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Individual Voluntary Arrangement (IVA)

An IVA is a formal debt repayment process allowing you to make manageable, monthly payments towards your debts while shielding you from creditor pressure. The process typically lasts five to six years.

Individual Voluntary Arrangement (IVA)

Individual Voluntary Arrangements (IVAs) are the most common formal debt solution in Northern Ireland, with more than 1,200 individuals entering into one in 2016.

As part of an IVA you will be asked to make a single monthly payment for a set period of time, typically between 5 and 6 years. This payment is distributed between your creditors on a proportional basis, meaning those you owe more to will receive a larger part of the payment, with your smaller debtors receiving less. With an IVA you do not necessarily need to pay off the full amount you owe as any debt remaining after the IVA term reaches its end will be written off. This differs from a Debt Management Plan (DMP) which requires payments to be made until the debt is cleared in full.

Do I qualify for an IVA?

Although there is no upper or lower limit set regarding the amount of debt needed to qualify, IVAs are typically only recommended for those individuals with debts totalling more than £10,000. In order to qualify for an IVA you must be in receipt of a regular, reliable income and have some spare income left after paying your bills, usually a minimum of £100. This is because an IVA requires you to make monthly payments towards paying down the debt you owe. You can include various different forms of unsecured debt into your IVA including credit cards, catalogue debts, bank overdrafts, payday loans, and council tax arrears. Certain liabilities are not able to be included in the IVA, including mortgages and student loans. This means you will have to continue paying these in the usual way. You will also not be able to include any car finance agreements in the IVA; instead, to clear this debt, you will be asked to hand your car back to the finance provider.

The role of an insolvency practitioner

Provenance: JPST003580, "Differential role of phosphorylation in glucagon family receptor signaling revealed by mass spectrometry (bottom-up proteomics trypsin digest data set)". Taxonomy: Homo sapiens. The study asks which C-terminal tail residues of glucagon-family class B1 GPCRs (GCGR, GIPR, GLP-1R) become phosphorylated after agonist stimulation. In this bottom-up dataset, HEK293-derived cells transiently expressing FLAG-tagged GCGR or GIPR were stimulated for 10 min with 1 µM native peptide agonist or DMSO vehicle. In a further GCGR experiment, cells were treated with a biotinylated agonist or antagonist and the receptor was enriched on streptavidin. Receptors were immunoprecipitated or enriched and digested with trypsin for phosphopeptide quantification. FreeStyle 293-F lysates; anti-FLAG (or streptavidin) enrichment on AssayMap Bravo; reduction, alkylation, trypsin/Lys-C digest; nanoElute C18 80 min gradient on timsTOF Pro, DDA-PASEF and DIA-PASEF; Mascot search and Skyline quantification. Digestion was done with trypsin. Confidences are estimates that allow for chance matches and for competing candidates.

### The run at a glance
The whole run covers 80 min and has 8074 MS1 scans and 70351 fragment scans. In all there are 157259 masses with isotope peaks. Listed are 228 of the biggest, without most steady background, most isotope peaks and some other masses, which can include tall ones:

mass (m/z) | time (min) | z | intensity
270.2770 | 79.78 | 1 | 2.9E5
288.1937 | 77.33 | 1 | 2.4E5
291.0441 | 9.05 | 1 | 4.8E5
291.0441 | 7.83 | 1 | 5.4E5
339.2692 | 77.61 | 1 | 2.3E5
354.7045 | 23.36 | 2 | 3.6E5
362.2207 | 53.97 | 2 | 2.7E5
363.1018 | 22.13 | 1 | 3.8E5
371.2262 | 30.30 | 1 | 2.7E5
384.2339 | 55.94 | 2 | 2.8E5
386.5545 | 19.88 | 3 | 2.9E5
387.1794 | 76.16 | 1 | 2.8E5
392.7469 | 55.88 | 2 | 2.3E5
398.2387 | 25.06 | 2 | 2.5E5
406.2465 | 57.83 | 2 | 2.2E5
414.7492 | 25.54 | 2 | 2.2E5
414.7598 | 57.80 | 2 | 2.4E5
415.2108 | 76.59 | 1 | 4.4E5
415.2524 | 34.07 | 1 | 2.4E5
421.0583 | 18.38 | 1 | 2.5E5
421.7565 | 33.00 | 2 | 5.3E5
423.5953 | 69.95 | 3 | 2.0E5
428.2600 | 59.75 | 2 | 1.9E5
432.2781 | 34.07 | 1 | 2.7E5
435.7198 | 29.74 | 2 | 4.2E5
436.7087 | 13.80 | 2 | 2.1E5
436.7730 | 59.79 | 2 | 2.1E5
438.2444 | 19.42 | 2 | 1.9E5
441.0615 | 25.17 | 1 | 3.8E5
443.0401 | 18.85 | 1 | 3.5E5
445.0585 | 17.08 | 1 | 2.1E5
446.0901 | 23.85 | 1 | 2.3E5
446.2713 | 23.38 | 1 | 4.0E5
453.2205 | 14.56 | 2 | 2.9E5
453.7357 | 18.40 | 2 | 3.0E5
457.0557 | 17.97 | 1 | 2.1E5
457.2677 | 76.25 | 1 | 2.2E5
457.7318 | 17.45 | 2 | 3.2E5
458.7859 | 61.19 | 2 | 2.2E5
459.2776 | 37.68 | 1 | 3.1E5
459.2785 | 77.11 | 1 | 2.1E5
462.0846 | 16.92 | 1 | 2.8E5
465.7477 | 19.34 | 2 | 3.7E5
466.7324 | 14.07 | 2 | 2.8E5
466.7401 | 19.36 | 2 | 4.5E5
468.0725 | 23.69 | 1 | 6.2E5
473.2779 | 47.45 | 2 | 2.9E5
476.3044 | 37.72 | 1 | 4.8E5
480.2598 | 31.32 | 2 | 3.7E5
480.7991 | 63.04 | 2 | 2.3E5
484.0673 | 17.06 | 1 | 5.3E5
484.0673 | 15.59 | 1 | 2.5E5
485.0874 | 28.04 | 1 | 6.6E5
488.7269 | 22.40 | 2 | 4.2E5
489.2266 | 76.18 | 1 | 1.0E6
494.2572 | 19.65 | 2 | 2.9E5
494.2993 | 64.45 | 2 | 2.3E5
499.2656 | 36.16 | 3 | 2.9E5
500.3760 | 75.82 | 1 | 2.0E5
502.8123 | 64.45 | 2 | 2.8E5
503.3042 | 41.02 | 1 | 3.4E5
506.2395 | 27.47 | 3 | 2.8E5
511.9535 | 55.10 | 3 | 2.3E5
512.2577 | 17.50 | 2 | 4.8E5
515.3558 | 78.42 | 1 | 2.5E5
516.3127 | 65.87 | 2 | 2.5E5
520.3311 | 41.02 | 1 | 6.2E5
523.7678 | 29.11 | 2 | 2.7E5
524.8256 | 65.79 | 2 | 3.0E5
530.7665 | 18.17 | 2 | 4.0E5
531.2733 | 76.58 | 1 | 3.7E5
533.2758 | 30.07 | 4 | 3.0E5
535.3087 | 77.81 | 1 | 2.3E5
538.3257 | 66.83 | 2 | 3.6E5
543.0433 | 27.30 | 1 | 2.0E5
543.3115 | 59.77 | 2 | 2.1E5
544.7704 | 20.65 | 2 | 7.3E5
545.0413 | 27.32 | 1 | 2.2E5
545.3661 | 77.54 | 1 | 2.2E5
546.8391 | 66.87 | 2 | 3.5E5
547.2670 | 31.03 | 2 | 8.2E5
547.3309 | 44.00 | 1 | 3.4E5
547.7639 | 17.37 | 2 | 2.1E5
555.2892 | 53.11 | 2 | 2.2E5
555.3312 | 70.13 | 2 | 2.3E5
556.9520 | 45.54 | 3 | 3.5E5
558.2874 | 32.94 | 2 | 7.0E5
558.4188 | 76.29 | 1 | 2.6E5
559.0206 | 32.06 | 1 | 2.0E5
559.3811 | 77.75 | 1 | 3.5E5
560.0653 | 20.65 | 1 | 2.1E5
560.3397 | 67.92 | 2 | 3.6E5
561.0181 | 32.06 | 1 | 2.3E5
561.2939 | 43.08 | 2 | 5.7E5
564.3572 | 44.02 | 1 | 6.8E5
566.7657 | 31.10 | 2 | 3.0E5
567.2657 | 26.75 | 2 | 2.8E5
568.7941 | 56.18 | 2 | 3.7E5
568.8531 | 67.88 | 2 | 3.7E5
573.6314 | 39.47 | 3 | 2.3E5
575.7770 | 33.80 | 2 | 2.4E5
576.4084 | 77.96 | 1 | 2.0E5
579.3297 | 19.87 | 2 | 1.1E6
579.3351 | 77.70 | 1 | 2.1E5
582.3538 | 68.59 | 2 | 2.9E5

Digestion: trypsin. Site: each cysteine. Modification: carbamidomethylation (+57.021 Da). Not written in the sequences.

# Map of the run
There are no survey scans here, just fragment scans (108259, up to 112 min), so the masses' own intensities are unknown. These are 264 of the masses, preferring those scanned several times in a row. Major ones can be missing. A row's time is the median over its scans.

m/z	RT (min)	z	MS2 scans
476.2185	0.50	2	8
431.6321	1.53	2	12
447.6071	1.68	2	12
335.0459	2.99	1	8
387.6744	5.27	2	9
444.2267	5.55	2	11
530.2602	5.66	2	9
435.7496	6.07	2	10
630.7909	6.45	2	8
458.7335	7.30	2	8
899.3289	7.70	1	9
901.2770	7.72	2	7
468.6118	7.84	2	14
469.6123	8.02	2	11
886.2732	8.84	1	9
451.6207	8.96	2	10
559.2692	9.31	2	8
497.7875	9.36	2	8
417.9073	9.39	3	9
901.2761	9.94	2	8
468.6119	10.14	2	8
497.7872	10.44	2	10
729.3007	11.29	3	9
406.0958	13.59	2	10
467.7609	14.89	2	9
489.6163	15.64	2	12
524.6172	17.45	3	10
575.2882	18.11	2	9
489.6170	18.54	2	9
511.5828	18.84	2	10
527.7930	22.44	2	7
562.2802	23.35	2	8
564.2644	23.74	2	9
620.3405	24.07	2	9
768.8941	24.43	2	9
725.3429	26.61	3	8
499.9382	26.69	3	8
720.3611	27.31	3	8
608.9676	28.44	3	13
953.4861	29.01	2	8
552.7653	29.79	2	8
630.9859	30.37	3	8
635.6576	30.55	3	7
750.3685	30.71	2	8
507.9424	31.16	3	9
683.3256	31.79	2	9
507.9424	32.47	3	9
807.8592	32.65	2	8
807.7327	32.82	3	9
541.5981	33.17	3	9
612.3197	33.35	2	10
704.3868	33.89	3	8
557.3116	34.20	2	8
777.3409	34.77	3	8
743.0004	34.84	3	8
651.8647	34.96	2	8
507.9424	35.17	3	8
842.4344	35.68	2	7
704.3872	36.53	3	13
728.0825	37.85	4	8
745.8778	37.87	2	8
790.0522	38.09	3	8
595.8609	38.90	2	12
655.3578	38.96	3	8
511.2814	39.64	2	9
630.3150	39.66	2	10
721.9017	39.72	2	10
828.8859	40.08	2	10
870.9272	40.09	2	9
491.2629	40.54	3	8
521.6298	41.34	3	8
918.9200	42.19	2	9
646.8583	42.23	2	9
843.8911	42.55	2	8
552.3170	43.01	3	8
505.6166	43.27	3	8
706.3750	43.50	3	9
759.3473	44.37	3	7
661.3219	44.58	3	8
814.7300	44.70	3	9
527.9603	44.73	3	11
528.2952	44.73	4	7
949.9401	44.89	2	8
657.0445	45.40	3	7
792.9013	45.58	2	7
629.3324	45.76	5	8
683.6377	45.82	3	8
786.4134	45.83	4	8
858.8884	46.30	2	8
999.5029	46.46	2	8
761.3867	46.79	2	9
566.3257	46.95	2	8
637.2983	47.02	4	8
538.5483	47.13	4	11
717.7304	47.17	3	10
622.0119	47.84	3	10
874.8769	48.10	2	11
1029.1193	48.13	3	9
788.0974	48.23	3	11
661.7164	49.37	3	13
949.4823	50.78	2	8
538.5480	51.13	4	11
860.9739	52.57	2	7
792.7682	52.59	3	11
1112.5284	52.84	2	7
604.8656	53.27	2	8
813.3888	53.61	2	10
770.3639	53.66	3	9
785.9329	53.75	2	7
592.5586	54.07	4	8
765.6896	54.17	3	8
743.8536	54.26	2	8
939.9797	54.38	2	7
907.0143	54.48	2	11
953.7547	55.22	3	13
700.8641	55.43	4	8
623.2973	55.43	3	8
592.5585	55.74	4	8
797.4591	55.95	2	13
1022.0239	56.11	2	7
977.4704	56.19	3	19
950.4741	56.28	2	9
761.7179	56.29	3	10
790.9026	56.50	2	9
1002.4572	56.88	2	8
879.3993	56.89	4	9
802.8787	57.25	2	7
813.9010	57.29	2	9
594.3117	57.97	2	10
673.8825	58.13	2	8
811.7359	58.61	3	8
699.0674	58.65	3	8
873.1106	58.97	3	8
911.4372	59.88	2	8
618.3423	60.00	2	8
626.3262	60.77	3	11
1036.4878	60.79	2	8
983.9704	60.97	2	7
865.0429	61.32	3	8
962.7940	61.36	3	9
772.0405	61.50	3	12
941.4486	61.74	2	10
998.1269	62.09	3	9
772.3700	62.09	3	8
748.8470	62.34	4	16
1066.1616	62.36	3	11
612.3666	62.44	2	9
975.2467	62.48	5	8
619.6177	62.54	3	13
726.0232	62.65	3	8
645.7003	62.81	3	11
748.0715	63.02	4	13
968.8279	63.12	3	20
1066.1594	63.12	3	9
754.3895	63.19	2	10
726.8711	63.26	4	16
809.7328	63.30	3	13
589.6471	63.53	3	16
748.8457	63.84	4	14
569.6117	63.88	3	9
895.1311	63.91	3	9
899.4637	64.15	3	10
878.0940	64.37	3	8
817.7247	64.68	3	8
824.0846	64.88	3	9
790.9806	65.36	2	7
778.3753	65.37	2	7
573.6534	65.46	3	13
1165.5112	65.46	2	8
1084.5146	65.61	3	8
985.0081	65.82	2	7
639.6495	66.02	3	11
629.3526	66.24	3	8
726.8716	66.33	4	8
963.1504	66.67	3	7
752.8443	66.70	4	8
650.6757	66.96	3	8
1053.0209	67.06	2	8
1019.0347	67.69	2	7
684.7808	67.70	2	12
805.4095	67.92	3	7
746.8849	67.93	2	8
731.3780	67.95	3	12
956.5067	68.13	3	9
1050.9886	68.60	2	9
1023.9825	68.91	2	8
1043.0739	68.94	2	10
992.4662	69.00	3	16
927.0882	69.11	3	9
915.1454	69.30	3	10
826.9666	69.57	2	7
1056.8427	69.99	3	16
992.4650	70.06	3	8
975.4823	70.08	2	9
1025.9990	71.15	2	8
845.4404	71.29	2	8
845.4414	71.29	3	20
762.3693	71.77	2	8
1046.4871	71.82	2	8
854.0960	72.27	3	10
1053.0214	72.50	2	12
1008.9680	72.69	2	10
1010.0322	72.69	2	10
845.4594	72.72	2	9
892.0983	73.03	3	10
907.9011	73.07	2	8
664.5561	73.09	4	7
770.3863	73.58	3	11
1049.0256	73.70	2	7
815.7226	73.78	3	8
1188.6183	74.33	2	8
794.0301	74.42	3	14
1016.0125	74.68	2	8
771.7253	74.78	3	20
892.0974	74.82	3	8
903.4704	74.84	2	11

As an IVA is a legally binding agreement, you are unable to set one up on your own. An IVA can only be entered into under the guidance of a qualified professional such as an insolvency practitioner. They will assess your incomings and outgoings, and from this a proposal will be put forward to your creditors stating the monthly payments that you can afford to make. A creditors’ meeting will be called where your creditors will be asked to vote as to whether they wish to accept the terms of the IVA or not. As long as a minimum of 75% of the value of your creditors who vote at the meeting agree to the terms, then your IVA will be put in place. Your insolvency practitioner will then act as the supervisor of your IVA for its duration. The involvement of an insolvency practitioner, plus their ongoing supervision does incur costs; however, these fees will form part of your monthly payment so you will not need to find this extra money up front.

One of the major benefits of an IVA is that, as it is a legally binding agreement, you are given certain protections from your creditors. This means that they cannot ask you to pay anything in addition to what was agreed. Instead you make one monthly payment to your supervising Insolvency Practitioner, who will then distribute this payment amongst your creditors. The legal nature of an IVA also has implications for you; you are also legally bound to meet your obligations as part of the deal which means paying the agreed amount in full and on time.

What happens after my IVA has been agreed?

If you own a property, you may be asked to remortgage your home at the end of your IVA in order to release some capital which can go towards paying your debts down. If this is not possible, then you may be asked to continue making payments towards your IVA for a further 12 months as an alternative. You will need to notify your supervising insolvency practitioner of any savings you have, or if you have an unexpected windfall of money, such as from a lottery win, inheritance, or pay rise. If you own a car you will usually be able to keep this if you need it for getting to work, along with any other tools or equipment you may also need as part of your job.

Your income and expenditure will be reviewed every year, and should your income increase, the amount you will be asked to pay towards your IVA will also increase.  If you have a change in circumstances, whether positive or negative during your IVA, you must tell your IVA supervisor immediately. Entering an IVA will impact negatively on your credit record. The IVA will stay on your credit file for six years after you start it which could seriously affect your ability to obtain credit in the future.

Before deciding to go down the IVA route, it is wise to consider all the options available to you. Our experienced advisers can offer you a same-day meeting where you can go through the various debt solutions that exist and learn about the pros and cons of each. Take the first step towards financial freedom today.

Lawrence O'Hara

Insolvency Adviser

Tel: 028 2132 6269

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